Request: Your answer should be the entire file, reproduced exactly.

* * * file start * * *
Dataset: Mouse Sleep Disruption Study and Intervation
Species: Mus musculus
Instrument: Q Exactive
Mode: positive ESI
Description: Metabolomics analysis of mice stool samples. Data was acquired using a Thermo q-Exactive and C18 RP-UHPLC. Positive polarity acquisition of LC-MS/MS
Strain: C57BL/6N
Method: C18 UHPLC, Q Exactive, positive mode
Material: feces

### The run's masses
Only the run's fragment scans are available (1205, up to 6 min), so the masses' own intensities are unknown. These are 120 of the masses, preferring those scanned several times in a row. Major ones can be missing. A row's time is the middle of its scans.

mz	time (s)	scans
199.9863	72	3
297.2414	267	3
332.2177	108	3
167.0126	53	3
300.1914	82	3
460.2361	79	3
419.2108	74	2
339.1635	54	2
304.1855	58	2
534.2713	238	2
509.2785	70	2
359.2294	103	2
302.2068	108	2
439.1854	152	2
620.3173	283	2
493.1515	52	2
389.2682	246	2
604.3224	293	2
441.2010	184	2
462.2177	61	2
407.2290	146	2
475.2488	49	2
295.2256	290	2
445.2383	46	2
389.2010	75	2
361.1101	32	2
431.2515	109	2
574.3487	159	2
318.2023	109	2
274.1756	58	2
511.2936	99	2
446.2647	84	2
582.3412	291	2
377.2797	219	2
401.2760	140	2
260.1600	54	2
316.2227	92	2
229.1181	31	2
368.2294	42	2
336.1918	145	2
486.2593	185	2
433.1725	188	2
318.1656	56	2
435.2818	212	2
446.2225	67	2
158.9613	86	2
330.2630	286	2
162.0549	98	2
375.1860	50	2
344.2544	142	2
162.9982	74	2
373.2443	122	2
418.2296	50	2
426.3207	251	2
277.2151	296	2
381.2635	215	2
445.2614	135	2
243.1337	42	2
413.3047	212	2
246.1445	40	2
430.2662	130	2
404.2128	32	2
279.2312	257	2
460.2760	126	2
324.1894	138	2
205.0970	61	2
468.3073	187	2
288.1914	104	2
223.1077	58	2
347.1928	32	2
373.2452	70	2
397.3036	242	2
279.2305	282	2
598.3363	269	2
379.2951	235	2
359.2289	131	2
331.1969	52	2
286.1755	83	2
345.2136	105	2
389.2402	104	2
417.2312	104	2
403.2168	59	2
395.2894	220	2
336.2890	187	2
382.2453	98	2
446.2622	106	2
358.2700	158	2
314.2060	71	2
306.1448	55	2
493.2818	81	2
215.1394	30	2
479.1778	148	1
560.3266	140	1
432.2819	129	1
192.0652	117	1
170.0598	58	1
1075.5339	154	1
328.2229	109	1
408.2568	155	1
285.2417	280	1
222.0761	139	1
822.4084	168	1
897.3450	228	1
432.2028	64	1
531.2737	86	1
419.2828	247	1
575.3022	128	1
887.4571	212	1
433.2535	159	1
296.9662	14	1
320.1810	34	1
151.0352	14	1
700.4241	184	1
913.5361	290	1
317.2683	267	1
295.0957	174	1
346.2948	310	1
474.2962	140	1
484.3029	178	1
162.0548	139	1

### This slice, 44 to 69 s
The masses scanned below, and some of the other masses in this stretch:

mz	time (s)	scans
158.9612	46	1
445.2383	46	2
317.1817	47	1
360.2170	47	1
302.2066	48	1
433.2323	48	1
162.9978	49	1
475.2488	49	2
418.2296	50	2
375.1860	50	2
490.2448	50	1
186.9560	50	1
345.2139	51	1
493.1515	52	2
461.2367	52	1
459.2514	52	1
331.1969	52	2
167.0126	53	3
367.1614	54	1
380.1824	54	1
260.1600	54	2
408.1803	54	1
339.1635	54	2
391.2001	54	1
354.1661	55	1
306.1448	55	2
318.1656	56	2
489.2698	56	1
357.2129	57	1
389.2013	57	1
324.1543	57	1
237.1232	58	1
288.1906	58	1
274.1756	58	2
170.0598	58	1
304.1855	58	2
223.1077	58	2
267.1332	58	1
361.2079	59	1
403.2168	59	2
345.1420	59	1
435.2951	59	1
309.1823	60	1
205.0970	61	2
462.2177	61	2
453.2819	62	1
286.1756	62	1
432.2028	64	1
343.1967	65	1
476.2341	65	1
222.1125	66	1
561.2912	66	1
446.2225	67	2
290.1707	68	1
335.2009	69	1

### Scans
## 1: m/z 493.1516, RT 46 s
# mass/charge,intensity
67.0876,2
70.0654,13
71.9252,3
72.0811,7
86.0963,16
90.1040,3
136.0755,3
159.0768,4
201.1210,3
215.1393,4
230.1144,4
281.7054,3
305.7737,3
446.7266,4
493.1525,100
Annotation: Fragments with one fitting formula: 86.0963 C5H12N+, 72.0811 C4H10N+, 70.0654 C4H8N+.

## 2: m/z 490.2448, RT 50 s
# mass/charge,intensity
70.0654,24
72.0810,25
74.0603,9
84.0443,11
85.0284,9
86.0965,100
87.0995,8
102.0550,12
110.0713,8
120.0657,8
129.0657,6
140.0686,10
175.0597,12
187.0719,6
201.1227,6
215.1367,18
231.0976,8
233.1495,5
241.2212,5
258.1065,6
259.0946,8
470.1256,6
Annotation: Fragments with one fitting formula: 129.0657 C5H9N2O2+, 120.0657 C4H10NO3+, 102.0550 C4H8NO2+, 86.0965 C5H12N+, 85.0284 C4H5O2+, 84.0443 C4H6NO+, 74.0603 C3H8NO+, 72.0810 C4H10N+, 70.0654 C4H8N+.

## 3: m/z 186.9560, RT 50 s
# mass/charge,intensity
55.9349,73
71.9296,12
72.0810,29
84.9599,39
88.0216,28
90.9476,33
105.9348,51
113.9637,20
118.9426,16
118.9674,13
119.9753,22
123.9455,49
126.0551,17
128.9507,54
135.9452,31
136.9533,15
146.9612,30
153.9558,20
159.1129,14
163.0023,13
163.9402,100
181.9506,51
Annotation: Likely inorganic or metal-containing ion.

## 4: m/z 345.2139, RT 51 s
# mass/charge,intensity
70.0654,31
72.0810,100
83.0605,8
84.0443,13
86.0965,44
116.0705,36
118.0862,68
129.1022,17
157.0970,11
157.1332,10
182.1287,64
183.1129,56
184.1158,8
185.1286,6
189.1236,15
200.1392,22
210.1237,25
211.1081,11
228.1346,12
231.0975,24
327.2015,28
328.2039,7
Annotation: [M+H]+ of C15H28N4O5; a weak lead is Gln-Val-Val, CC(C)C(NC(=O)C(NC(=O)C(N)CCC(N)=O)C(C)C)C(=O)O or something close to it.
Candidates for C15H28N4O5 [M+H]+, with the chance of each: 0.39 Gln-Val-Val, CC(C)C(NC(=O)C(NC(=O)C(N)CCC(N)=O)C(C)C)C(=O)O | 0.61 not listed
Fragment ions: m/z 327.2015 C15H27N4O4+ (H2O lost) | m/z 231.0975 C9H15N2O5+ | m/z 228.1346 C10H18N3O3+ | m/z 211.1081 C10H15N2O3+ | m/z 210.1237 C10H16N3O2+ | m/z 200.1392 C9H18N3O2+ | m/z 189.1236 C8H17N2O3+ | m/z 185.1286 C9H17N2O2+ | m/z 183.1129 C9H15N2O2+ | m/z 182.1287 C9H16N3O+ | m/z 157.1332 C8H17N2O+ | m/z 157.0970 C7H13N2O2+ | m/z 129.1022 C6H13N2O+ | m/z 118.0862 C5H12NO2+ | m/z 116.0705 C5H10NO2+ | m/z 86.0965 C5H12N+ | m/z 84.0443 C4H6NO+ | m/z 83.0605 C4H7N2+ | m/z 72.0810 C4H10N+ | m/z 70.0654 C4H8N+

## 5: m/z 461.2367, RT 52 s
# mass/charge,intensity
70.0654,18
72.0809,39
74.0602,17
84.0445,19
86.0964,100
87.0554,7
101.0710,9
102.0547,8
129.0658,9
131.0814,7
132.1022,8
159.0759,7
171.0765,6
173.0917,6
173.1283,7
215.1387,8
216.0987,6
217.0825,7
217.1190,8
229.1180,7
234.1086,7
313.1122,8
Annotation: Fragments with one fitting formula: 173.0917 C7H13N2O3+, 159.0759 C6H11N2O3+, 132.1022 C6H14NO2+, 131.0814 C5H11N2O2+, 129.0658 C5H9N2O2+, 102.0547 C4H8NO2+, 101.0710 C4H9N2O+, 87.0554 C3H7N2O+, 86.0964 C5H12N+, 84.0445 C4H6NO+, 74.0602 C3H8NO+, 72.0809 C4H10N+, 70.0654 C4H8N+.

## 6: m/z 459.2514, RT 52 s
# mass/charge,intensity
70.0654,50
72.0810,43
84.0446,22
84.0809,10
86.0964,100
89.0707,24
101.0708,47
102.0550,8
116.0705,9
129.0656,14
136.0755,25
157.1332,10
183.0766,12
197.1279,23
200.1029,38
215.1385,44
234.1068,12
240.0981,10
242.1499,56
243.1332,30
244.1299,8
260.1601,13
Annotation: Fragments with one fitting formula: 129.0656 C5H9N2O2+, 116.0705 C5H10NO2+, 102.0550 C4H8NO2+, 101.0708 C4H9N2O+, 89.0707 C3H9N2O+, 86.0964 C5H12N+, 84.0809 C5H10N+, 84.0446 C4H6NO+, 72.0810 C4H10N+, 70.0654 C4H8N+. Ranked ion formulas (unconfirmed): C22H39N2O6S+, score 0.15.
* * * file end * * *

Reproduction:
Dataset: Mouse Sleep Disruption Study and Intervation
Species: Mus musculus
Instrument: Q Exactive
Mode: positive ESI
Description: Metabolomics analysis of mice stool samples. Data was acquired using a Thermo q-Exactive and C18 RP-UHPLC. Positive polarity acquisition of LC-MS/MS
Strain: C57BL/6N
Method: C18 UHPLC, Q Exactive, positive mode
Material: feces

### The run's masses
Only the run's fragment scans are available (1205, up to 6 min), so the masses' own intensities are unknown. These are 120 of the masses, preferring those scanned several times in a row. Major ones can be missing. A row's time is the middle of its scans.

mz	time (s)	scans
199.9863	72	3
297.2414	267	3
332.2177	108	3
167.0126	53	3
300.1914	82	3
460.2361	79	3
419.2108	74	2
339.1635	54	2
304.1855	58	2
534.2713	238	2
509.2785	70	2
359.2294	103	2
302.2068	108	2
439.1854	152	2
620.3173	283	2
493.1515	52	2
389.2682	246	2
604.3224	293	2
441.2010	184	2
462.2177	61	2
407.2290	146	2
475.2488	49	2
295.2256	290	2
445.2383	46	2
389.2010	75	2
361.1101	32	2
431.2515	109	2
574.3487	159	2
318.2023	109	2
274.1756	58	2
511.2936	99	2
446.2647	84	2
582.3412	291	2
377.2797	219	2
401.2760	140	2
260.1600	54	2
316.2227	92	2
229.1181	31	2
368.2294	42	2
336.1918	145	2
486.2593	185	2
433.1725	188	2
318.1656	56	2
435.2818	212	2
446.2225	67	2
158.9613	86	2
330.2630	286	2
162.0549	98	2
375.1860	50	2
344.2544	142	2
162.9982	74	2
373.2443	122	2
418.2296	50	2
426.3207	251	2
277.2151	296	2
381.2635	215	2
445.2614	135	2
243.1337	42	2
413.3047	212	2
246.1445	40	2
430.2662	130	2
404.2128	32	2
279.2312	257	2
460.2760	126	2
324.1894	138	2
205.0970	61	2
468.3073	187	2
288.1914	104	2
223.1077	58	2
347.1928	32	2
373.2452	70	2
397.3036	242	2
279.2305	282	2
598.3363	269	2
379.2951	235	2
359.2289	131	2
331.1969	52	2
286.1755	83	2
345.2136	105	2
389.2402	104	2
417.2312	104	2
403.2168	59	2
395.2894	220	2
336.2890	187	2
382.2453	98	2
446.2622	106	2
358.2700	158	2
314.2060	71	2
306.1448	55	2
493.2818	81	2
215.1394	30	2
479.1778	148	1
560.3266	140	1
432.2819	129	1
192.0652	117	1
170.0598	58	1
1075.5339	154	1
328.2229	109	1
408.2568	155	1
285.2417	280	1
222.0761	139	1
822.4084	168	1
897.3450	228	1
432.2028	64	1
531.2737	86	1
419.2828	247	1
575.3022	128	1
887.4571	212	1
433.2535	159	1
296.9662	14	1
320.1810	34	1
151.0352	14	1
700.4241	184	1
913.5361	290	1
317.2683	267	1
295.0957	174	1
346.2948	310	1
474.2962	140	1
484.3029	178	1
162.0548	139	1

### This slice, 44 to 69 s
The masses scanned below, and some of the other masses in this stretch:

mz	time (s)	scans
158.9612	46	1
445.2383	46	2
317.1817	47	1
360.2170	47	1
302.2066	48	1
433.2323	48	1
162.9978	49	1
475.2488	49	2
418.2296	50	2
375.1860	50	2
490.2448	50	1
186.9560	50	1
345.2139	51	1
493.1515	52	2
461.2367	52	1
459.2514	52	1
331.1969	52	2
167.0126	53	3
367.1614	54	1
380.1824	54	1
260.1600	54	2
408.1803	54	1
339.1635	54	2
391.2001	54	1
354.1661	55	1
306.1448	55	2
318.1656	56	2
489.2698	56	1
357.2129	57	1
389.2013	57	1
324.1543	57	1
237.1232	58	1
288.1906	58	1
274.1756	58	2
170.0598	58	1
304.1855	58	2
223.1077	58	2
267.1332	58	1
361.2079	59	1
403.2168	59	2
345.1420	59	1
435.2951	59	1
309.1823	60	1
205.0970	61	2
462.2177	61	2
453.2819	62	1
286.1756	62	1
432.2028	64	1
343.1967	65	1
476.2341	65	1
222.1125	66	1
561.2912	66	1
446.2225	67	2
290.1707	68	1
335.2009	69	1

### Scans
## 1: m/z 493.1516, RT 46 s
# mass/charge,intensity
67.0876,2
70.0654,13
71.9252,3
72.0811,7
86.0963,16
90.1040,3
136.0755,3
159.0768,4
201.1210,3
215.1393,4
230.1144,4
281.7054,3
305.7737,3
446.7266,4
493.1525,100
Annotation: Fragments with one fitting formula: 86.0963 C5H12N+, 72.0811 C4H10N+, 70.0654 C4H8N+.

## 2: m/z 490.2448, RT 50 s
# mass/charge,intensity
70.0654,24
72.0810,25
74.0603,9
84.0443,11
85.0284,9
86.0965,100
87.0995,8
102.0550,12
110.0713,8
120.0657,8
129.0657,6
140.0686,10
175.0597,12
187.0719,6
201.1227,6
215.1367,18
231.0976,8
233.1495,5
241.2212,5
258.1065,6
259.0946,8
470.1256,6
Annotation: Fragments with one fitting formula: 129.0657 C5H9N2O2+, 120.0657 C4H10NO3+, 102.0550 C4H8NO2+, 86.0965 C5H12N+, 85.0284 C4H5O2+, 84.0443 C4H6NO+, 74.0603 C3H8NO+, 72.0810 C4H10N+, 70.0654 C4H8N+.

## 3: m/z 186.9560, RT 50 s
# mass/charge,intensity
55.9349,73
71.9296,12
72.0810,29
84.9599,39
88.0216,28
90.9476,33
105.9348,51
113.9637,20
118.9426,16
118.9674,13
119.9753,22
123.9455,49
126.0551,17
128.9507,54
135.9452,31
136.9533,15
146.9612,30
153.9558,20
159.1129,14
163.0023,13
163.9402,100
181.9506,51
Annotation: Likely inorganic or metal-containing ion.

## 4: m/z 345.2139, RT 51 s
# mass/charge,intensity
70.0654,31
72.0810,100
83.0605,8
84.0443,13
86.0965,44
116.0705,36
118.0862,68
129.1022,17
157.0970,11
157.1332,10
182.1287,64
183.1129,56
184.1158,8
185.1286,6
189.1236,15
200.1392,22
210.1237,25
211.1081,11
228.1346,12
231.0975,24
327.2015,28
328.2039,7
Annotation: [M+H]+ of C15H28N4O5; a weak lead is Gln-Val-Val, CC(C)C(NC(=O)C(NC(=O)C(N)CCC(N)=O)C(C)C)C(=O)O or something close to it.
Candidates for C15H28N4O5 [M+H]+, with the chance of each: 0.39 Gln-Val-Val, CC(C)C(NC(=O)C(NC(=O)C(N)CCC(N)=O)C(C)C)C(=O)O | 0.61 not listed
Fragment ions: m/z 327.2015 C15H27N4O4+ (H2O lost) | m/z 231.0975 C9H15N2O5+ | m/z 228.1346 C10H18N3O3+ | m/z 211.1081 C10H15N2O3+ | m/z 210.1237 C10H16N3O2+ | m/z 200.1392 C9H18N3O2+ | m/z 189.1236 C8H17N2O3+ | m/z 185.1286 C9H17N2O2+ | m/z 183.1129 C9H15N2O2+ | m/z 182.1287 C9H16N3O+ | m/z 157.1332 C8H17N2O+ | m/z 157.0970 C7H13N2O2+ | m/z 129.1022 C6H13N2O+ | m/z 118.0862 C5H12NO2+ | m/z 116.0705 C5H10NO2+ | m/z 86.0965 C5H12N+ | m/z 84.0443 C4H6NO+ | m/z 83.0605 C4H7N2+ | m/z 72.0810 C4H10N+ | m/z 70.0654 C4H8N+

## 5: m/z 461.2367, RT 52 s
# mass/charge,intensity
70.0654,18
72.0809,39
74.0602,17
84.0445,19
86.0964,100
87.0554,7
101.0710,9
102.0547,8
129.0658,9
131.0814,7
132.1022,8
159.0759,7
171.0765,6
173.0917,6
173.1283,7
215.1387,8
216.0987,6
217.0825,7
217.1190,8
229.1180,7
234.1086,7
313.1122,8
Annotation: Fragments with one fitting formula: 173.0917 C7H13N2O3+, 159.0759 C6H11N2O3+, 132.1022 C6H14NO2+, 131.0814 C5H11N2O2+, 129.0658 C5H9N2O2+, 102.0547 C4H8NO2+, 101.0710 C4H9N2O+, 87.0554 C3H7N2O+, 86.0964 C5H12N+, 84.0445 C4H6NO+, 74.0602 C3H8NO+, 72.0809 C4H10N+, 70.0654 C4H8N+.

## 6: m/z 459.2514, RT 52 s
# mass/charge,intensity
70.0654,50
72.0810,43
84.0446,22
84.0809,10
86.0964,100
89.0707,24
101.0708,47
102.0550,8
116.0705,9
129.0656,14
136.0755,25
157.1332,10
183.0766,12
197.1279,23
200.1029,38
215.1385,44
234.1068,12
240.0981,10
242.1499,56
243.1332,30
244.1299,8
260.1601,13
Annotation: Fragments with one fitting formula: 129.0656 C5H9N2O2+, 116.0705 C5H10NO2+, 102.0550 C4H8NO2+, 101.0708 C4H9N2O+, 89.0707 C3H9N2O+, 86.0964 C5H12N+, 84.0809 C5H10N+, 84.0446 C4H6NO+, 72.0810 C4H10N+, 70.0654 C4H8N+. Ranked ion formulas (unconfirmed): C22H39N2O6S+, score 0.15.